Seasonal affective disorder (SAD) Seasonal Depression

Have you ever suddenly felt sad or sad when it was winter or cloudy? Cold weather can not only interfere with activities outside the home, but can also affect your mood. In winter, some people can be more moody than usual. In severe cases, a person can experience depression every time it enters winter. This condition is also known as Seasonal Affective Disorder (SAD). Don’t just think of it as a bad mood, S.A.D needs to be addressed so that your mood and motivation is maintained throughout the year.

Seasonal affective disorder (SAD) Seasonal Depression

What is Seasonal affective disorder (SAD)?

Seasonal Affective Disorder or S.A.D is a type of depression associated with changing seasons. SAD begins and ends at about the same time every year. Usually this happens from late fall until the end of winter. This is also known as winter pattern SAD or winter depression. In more severe cases, some people may experience depressive episodes during the spring or summer. This is called summer pattern SAD or summer depression.

Not only does SAD cause unusual feelings of sadness, SAD can also affect a person’s thoughts and behavior in daily activities. So, if you notice significant changes in your mood and behavior each time you enter winter or the rainy season, you may have seasonal affective disorder.

What Causes S.A.D?

The exact cause of SAD is still unknown, but some scientists suggest that certain hormones are produced deep in the brain. This hormone triggers attitude-related changes at certain times of the year. Experts believe that seasonal affective disorder may be related to these hormonal changes.

While another theory says that less sunlight during the fall and winter causes the brain to make less serotonin. It’s a chemical linked to brain pathways that regulate mood. When the nerve cell pathways in the brain that regulate mood do not function normally, the result is feelings of depression accompanied by symptoms of fatigue and weight gain.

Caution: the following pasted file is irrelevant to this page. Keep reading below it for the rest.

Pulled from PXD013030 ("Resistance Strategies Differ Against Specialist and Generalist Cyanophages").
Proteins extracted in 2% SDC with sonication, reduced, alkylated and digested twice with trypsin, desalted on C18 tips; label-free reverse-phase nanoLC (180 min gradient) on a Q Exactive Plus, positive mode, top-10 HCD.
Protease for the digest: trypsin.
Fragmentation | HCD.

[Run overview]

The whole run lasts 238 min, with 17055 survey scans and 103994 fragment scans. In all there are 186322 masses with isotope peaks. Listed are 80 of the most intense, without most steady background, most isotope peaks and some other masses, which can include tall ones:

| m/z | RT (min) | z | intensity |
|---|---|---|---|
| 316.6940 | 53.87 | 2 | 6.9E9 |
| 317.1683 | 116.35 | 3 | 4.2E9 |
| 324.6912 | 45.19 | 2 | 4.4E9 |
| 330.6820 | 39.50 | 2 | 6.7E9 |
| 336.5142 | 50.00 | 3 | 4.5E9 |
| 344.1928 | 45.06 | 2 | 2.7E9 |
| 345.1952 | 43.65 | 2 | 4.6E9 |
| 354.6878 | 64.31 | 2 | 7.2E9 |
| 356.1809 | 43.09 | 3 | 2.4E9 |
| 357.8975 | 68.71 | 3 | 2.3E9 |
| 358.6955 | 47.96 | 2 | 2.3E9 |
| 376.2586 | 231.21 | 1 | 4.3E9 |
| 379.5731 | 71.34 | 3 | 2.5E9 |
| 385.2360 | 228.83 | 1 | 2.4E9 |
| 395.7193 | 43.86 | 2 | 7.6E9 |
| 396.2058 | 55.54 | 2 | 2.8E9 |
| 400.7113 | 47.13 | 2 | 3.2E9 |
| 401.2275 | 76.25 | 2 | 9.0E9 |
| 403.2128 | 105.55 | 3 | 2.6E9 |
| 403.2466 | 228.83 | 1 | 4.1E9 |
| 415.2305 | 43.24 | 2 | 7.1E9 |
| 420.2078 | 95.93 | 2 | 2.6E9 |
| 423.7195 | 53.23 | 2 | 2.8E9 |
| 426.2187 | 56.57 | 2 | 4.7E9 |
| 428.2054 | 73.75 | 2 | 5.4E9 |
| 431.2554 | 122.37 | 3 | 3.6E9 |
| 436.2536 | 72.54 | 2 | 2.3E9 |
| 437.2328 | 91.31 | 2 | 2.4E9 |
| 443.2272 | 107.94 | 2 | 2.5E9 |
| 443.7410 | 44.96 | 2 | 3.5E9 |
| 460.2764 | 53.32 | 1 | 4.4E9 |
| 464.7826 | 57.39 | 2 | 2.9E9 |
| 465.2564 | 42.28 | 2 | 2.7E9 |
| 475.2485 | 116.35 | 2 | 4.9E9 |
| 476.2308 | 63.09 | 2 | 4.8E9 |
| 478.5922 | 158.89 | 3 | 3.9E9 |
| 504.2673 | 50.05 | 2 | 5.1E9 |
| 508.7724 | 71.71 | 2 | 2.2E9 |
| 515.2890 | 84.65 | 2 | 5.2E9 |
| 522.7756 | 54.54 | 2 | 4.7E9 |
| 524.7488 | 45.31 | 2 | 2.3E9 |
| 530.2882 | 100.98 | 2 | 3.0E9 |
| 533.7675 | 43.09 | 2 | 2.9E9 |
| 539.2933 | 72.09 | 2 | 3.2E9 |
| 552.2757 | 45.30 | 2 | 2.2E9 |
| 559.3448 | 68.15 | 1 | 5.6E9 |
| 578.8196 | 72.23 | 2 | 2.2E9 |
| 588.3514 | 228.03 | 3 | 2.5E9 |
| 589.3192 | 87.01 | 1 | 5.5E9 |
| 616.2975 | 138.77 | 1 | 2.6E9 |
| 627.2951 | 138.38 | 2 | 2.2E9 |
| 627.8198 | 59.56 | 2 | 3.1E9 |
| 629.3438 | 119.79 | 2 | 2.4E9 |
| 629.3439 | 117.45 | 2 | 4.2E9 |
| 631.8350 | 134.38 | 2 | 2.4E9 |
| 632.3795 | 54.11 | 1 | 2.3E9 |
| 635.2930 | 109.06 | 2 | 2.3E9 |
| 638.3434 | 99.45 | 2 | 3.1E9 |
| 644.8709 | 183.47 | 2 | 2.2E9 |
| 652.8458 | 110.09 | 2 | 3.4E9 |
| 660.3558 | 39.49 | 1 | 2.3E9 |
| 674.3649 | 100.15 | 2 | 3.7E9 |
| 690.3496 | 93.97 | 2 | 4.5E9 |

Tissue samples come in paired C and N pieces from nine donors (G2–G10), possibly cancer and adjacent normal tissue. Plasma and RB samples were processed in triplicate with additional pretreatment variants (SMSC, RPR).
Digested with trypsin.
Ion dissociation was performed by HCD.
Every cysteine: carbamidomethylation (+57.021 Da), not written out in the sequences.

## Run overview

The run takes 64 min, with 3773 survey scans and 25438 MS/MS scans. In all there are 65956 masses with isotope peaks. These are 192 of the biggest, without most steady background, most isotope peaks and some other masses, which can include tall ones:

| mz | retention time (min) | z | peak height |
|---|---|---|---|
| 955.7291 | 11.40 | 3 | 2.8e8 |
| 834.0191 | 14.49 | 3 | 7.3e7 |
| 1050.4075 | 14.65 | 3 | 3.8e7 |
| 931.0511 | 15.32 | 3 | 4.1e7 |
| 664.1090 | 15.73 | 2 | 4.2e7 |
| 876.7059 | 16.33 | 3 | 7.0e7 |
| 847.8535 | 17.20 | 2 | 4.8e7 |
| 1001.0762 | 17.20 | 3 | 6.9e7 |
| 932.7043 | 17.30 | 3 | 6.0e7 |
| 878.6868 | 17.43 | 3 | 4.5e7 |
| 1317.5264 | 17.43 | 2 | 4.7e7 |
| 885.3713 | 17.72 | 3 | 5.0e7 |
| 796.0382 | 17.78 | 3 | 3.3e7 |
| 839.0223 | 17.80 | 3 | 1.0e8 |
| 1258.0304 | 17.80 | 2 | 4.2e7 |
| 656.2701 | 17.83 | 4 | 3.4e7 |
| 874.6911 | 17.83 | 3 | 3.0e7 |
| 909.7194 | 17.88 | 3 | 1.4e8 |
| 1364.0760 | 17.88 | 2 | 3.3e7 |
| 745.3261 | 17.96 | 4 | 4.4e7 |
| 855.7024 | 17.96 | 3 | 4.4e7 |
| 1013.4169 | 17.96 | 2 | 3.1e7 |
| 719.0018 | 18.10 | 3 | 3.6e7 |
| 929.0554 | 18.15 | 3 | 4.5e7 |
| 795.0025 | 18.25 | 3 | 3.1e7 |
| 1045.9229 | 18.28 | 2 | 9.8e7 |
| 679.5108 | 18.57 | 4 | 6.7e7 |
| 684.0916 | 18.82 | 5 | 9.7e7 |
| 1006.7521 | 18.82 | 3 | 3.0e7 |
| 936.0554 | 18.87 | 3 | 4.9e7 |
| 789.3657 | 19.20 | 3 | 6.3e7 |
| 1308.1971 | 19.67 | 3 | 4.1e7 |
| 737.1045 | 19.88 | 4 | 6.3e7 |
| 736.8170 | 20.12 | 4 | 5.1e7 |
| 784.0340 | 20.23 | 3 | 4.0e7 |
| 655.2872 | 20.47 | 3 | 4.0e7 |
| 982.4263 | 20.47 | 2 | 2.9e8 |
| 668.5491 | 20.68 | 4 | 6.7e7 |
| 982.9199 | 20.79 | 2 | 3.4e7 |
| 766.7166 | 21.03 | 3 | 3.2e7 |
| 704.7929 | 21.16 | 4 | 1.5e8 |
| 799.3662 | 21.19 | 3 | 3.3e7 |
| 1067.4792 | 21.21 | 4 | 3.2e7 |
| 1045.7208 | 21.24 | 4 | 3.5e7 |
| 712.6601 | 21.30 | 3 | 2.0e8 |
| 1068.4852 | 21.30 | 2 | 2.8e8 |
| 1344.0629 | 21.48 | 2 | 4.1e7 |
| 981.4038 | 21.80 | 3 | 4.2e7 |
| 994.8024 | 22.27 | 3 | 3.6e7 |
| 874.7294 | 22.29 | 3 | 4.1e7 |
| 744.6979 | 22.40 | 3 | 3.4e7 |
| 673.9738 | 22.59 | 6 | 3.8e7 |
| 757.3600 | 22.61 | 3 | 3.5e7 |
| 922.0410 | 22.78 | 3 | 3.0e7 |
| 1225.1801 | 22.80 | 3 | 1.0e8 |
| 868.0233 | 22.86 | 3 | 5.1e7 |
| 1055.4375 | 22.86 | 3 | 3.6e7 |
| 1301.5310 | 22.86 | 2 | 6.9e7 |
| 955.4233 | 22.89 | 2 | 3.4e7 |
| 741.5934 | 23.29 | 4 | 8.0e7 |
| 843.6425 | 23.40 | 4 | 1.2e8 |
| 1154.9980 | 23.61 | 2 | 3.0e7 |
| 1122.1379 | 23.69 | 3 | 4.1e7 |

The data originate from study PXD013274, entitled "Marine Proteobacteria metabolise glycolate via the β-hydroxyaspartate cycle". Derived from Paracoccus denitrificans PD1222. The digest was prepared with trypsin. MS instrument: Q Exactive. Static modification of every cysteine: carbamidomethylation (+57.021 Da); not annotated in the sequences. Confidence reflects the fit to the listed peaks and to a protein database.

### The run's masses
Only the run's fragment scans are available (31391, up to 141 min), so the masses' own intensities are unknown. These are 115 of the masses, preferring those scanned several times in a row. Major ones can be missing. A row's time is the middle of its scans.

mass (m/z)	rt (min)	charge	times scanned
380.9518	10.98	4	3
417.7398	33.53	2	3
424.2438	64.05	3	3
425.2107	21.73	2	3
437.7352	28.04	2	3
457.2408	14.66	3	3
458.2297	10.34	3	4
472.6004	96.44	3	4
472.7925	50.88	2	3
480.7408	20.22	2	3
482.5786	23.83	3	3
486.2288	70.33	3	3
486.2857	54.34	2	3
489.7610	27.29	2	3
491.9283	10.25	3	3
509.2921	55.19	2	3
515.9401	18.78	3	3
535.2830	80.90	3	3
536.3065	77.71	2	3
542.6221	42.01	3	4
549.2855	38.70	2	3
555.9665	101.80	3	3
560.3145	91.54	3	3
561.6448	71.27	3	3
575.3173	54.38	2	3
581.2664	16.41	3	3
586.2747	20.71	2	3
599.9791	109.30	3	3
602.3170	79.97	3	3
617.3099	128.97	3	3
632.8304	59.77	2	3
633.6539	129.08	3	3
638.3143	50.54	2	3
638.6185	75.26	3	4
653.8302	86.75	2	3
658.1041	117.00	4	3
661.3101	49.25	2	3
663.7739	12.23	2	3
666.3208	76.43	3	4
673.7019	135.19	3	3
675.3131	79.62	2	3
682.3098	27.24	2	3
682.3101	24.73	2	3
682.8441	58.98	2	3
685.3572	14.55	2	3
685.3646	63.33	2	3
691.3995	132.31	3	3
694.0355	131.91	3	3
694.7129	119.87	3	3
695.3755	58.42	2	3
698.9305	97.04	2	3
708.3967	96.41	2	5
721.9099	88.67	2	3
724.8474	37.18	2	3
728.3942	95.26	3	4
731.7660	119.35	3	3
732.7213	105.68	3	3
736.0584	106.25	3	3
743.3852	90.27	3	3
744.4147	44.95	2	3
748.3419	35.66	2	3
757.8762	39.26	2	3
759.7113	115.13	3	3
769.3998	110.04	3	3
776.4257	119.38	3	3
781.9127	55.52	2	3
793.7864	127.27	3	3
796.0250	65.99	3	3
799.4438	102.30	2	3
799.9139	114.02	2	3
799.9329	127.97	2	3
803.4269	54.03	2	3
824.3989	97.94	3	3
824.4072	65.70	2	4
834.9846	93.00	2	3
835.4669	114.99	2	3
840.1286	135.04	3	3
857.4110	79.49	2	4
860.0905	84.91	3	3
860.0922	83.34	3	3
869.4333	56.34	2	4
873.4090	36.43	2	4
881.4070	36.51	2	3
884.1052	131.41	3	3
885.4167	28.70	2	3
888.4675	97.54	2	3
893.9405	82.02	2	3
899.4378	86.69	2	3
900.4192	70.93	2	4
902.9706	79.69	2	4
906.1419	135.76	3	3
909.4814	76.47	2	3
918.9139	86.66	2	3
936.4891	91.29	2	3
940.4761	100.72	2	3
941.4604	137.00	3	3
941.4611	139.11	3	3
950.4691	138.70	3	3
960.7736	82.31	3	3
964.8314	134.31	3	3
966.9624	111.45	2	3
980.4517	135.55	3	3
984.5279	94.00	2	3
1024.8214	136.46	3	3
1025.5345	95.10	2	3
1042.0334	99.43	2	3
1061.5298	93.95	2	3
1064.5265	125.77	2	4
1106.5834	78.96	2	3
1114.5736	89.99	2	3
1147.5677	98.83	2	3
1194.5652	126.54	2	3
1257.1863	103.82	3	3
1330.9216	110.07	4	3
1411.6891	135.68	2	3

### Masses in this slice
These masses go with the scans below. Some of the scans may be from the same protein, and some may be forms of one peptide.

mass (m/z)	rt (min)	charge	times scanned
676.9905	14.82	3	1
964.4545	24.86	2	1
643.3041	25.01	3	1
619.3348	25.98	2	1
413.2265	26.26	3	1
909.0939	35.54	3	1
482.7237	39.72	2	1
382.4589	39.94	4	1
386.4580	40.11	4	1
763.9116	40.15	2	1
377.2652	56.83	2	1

SAD usually begins in early adulthood and is more common in women than men. Seasonal Affective Disorder SAD is associated with a lack of sunlight during winter. This mood disorder is rare in countries with a lot of sunshine throughout the year.

Recognize the Symptoms of SAD

In most cases, the symptoms of Seasonal Affective Disorder(SAD) begin in late fall or early winter. It will disappear as you enter the sunny days of spring or summer. Although rare, there are also people who experience symptoms of SAD in the spring or summer. In both cases, symptoms may initially be mild and become more severe as the season progresses.

The following are the signs and symptoms of SAD:

  • Feeling depressed most of the day and most of the day.
  • Loss of interest in activities you normally enjoy.
  • Fatigue.
  • Having problems with sleeping.
  • Have a change in appetite or weight.
  • Feeling lethargic or restless.
  • It’s hard to concentrate.
  • Feeling hopeless, worthless or guilty.
  • Frequent thoughts of death or suicide.

While the symptoms specific to SAD that appear in winter, include:

  • Sleep too much.
  • Changes in appetite, especially the desire to eat foods that are high in carbohydrates.
  • Weight gain.
  • Fatigue or low energy levels.

While symptoms specific to summer SAD include:

  • Difficulty sleeping (insomnia).
  • Bad appetite.
  • Weight loss.
  • Agitation or anxiety.

How to deal with Seasonal affective disorder(SAD)

Treatment for seasonal affective disorder includes light therapy, medication and psychotherapy. If you also have bipolar disorder, tell your doctor, as light therapy and antidepressants can trigger manic episodes.

Doctors will also advise people with SAD to go out in the morning. This is done so that the sufferer gets more sunlight, especially on a sunny day. Eating a healthy diet is also important for dealing with Seasonal Affective Disorder(SAD). When experiencing the disorder, you may want to eat more sugary foods and carbohydrates. But also try to increase the intake of fruits and vegetables.

In addition, staying active or exercising regularly is also a powerful way to overcome SAD. Dr Andrew McCulloch, former chief executive of the Mental Health Foundation, revealed that vigorous exercise can help in dealing with SAD. Exercising for 30 minutes three times a week has been shown to be effective against depression. While light exercise will also provide beneficial benefits.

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